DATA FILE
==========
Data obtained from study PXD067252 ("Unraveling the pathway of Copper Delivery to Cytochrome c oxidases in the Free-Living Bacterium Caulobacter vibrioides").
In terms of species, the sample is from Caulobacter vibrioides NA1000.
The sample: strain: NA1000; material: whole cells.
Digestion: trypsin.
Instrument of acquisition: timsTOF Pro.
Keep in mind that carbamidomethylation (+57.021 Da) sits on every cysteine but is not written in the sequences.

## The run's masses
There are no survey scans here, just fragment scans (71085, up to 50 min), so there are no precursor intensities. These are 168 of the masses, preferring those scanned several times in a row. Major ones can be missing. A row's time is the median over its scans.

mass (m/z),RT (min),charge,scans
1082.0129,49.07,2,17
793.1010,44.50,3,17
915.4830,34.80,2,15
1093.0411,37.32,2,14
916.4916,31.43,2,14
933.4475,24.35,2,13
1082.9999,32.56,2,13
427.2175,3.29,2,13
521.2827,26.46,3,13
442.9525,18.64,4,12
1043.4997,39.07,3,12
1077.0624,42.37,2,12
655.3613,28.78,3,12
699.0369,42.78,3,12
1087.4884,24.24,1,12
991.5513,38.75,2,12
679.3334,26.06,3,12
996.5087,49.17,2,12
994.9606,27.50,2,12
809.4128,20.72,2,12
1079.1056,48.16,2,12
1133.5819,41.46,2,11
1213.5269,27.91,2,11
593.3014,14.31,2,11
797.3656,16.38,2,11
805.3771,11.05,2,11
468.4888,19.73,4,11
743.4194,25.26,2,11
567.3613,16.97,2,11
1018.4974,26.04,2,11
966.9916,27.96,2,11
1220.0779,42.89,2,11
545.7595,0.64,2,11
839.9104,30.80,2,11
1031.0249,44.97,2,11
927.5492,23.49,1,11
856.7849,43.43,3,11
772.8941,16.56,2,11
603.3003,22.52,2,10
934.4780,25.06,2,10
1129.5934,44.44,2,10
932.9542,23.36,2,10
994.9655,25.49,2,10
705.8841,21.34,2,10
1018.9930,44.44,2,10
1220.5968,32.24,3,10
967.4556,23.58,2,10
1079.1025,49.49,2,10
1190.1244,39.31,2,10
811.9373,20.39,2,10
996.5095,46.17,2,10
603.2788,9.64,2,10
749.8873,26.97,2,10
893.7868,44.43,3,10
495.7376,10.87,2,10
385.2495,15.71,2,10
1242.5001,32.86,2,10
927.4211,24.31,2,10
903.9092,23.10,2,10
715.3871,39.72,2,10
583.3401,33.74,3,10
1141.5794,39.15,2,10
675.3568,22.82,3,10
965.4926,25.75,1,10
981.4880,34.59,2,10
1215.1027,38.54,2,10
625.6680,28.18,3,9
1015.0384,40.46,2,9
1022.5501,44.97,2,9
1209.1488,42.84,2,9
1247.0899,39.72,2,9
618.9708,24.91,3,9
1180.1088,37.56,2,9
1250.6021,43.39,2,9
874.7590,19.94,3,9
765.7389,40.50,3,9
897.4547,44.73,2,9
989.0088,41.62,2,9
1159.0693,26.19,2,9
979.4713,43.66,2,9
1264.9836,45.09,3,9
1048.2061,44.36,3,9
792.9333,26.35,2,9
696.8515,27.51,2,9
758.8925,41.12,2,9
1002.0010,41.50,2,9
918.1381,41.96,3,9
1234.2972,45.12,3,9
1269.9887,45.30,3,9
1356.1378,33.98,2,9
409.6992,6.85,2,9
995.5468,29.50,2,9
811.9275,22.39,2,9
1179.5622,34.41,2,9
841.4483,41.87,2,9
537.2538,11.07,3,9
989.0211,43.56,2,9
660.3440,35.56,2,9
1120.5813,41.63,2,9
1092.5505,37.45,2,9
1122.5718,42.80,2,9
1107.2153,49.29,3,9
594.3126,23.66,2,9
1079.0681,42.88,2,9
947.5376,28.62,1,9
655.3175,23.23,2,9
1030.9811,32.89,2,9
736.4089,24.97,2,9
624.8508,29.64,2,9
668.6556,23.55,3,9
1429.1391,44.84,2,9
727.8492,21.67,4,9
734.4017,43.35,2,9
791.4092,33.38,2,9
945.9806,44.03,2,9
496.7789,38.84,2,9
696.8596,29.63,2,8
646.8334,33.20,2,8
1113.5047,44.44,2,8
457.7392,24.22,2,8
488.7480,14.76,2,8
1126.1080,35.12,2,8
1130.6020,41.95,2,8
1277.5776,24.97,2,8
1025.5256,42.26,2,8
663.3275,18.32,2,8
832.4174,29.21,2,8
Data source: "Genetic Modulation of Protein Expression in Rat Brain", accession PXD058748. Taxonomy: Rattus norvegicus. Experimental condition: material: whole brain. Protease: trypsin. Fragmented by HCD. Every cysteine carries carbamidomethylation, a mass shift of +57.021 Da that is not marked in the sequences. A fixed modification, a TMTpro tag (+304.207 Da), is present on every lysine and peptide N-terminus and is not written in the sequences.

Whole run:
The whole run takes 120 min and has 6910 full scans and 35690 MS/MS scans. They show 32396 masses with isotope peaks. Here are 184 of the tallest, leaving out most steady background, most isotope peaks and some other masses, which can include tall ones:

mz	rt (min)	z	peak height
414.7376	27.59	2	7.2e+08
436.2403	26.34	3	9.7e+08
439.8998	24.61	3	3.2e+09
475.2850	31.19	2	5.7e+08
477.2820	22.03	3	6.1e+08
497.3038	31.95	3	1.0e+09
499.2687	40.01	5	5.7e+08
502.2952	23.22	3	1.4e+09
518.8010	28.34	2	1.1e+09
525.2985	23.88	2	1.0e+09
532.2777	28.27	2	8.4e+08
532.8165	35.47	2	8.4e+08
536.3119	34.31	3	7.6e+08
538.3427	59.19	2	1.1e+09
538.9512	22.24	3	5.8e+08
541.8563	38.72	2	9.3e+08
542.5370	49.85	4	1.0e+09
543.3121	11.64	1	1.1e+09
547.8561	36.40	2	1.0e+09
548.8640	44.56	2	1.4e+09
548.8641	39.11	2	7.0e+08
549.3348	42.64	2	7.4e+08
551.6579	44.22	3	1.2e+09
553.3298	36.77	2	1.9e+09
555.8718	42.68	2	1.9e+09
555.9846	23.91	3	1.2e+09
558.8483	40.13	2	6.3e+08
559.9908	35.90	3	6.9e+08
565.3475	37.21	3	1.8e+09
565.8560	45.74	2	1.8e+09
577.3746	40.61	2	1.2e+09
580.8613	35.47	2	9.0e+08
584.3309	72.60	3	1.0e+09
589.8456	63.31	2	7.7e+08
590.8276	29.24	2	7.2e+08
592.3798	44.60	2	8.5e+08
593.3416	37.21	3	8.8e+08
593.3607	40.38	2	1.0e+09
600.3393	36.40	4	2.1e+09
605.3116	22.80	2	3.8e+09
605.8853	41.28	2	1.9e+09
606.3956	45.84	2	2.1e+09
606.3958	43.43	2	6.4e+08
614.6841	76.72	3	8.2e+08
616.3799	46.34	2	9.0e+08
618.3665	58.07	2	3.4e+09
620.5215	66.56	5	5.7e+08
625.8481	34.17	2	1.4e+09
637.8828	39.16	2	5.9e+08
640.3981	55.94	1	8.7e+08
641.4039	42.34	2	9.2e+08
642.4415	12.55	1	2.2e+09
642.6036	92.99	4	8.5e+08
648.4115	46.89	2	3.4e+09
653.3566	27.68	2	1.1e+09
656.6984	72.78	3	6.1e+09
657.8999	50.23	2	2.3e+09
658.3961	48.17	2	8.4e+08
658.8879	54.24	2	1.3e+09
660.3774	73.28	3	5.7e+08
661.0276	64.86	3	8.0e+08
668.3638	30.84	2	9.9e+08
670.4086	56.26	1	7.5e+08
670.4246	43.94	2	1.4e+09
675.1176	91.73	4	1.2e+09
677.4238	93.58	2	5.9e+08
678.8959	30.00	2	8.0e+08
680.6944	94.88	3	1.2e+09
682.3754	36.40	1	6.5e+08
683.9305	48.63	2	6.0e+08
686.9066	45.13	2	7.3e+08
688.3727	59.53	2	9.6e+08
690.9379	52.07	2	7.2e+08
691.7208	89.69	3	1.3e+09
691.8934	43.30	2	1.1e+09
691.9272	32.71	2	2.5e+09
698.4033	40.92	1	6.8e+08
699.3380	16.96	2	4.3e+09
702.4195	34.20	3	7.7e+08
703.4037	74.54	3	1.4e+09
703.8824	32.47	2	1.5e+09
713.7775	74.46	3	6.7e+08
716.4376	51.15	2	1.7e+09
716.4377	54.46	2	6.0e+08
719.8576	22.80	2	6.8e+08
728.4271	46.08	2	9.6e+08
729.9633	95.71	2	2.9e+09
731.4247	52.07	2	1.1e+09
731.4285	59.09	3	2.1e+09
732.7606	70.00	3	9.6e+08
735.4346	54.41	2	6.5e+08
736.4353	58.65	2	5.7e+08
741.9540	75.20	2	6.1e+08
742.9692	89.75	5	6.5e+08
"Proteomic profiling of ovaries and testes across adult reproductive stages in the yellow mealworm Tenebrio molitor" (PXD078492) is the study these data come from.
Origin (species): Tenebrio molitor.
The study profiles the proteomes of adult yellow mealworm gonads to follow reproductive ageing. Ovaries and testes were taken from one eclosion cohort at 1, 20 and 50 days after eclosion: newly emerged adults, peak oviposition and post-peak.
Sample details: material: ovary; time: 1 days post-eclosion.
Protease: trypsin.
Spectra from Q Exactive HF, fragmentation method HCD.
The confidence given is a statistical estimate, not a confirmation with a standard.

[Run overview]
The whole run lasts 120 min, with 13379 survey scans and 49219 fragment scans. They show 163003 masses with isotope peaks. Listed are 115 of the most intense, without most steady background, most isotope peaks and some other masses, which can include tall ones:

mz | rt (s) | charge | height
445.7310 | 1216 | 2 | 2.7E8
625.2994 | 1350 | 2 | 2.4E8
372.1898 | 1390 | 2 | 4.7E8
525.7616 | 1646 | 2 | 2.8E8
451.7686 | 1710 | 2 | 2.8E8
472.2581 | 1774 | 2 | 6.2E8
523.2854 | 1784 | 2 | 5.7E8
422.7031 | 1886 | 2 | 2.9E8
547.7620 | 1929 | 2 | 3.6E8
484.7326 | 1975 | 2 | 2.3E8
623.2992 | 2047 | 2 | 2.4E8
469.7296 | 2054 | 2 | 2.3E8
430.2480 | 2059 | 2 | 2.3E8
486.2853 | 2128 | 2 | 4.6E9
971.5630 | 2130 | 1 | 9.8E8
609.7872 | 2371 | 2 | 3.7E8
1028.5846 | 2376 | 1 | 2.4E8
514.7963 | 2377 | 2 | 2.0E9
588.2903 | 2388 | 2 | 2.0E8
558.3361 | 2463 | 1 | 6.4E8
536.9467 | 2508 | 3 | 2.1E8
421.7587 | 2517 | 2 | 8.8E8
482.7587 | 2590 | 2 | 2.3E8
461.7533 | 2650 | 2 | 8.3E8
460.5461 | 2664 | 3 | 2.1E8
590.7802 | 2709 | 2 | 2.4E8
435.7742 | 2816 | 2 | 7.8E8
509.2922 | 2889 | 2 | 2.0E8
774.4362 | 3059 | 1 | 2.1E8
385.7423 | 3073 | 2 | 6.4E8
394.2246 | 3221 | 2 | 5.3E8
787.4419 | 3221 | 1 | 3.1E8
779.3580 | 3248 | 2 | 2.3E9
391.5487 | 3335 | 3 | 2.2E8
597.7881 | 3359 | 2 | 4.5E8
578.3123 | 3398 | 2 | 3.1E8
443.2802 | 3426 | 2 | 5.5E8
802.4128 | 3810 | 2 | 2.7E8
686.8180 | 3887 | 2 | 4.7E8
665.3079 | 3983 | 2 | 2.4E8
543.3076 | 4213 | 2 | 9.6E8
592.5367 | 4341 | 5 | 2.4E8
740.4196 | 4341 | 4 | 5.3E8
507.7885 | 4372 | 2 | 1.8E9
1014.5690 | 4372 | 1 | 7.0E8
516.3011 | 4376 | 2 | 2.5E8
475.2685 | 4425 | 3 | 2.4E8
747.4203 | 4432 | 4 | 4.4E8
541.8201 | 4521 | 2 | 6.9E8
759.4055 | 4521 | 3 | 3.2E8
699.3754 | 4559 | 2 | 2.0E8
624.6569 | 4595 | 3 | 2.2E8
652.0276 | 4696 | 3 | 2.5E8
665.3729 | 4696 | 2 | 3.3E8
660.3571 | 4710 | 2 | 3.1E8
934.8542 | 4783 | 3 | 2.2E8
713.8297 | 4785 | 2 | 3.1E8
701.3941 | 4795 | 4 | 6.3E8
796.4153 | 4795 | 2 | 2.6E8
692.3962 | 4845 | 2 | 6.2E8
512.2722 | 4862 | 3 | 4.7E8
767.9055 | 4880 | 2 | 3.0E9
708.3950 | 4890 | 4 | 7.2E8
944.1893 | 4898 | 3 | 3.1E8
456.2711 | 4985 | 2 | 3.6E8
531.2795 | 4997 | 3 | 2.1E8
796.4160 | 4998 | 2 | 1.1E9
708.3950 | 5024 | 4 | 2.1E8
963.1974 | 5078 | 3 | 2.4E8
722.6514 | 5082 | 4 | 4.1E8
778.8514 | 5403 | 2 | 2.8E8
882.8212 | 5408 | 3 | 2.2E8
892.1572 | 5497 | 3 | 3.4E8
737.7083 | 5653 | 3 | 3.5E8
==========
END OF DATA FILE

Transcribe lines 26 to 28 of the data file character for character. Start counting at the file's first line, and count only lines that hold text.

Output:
679.3334,26.06,3,12
996.5087,49.17,2,12
994.9606,27.50,2,12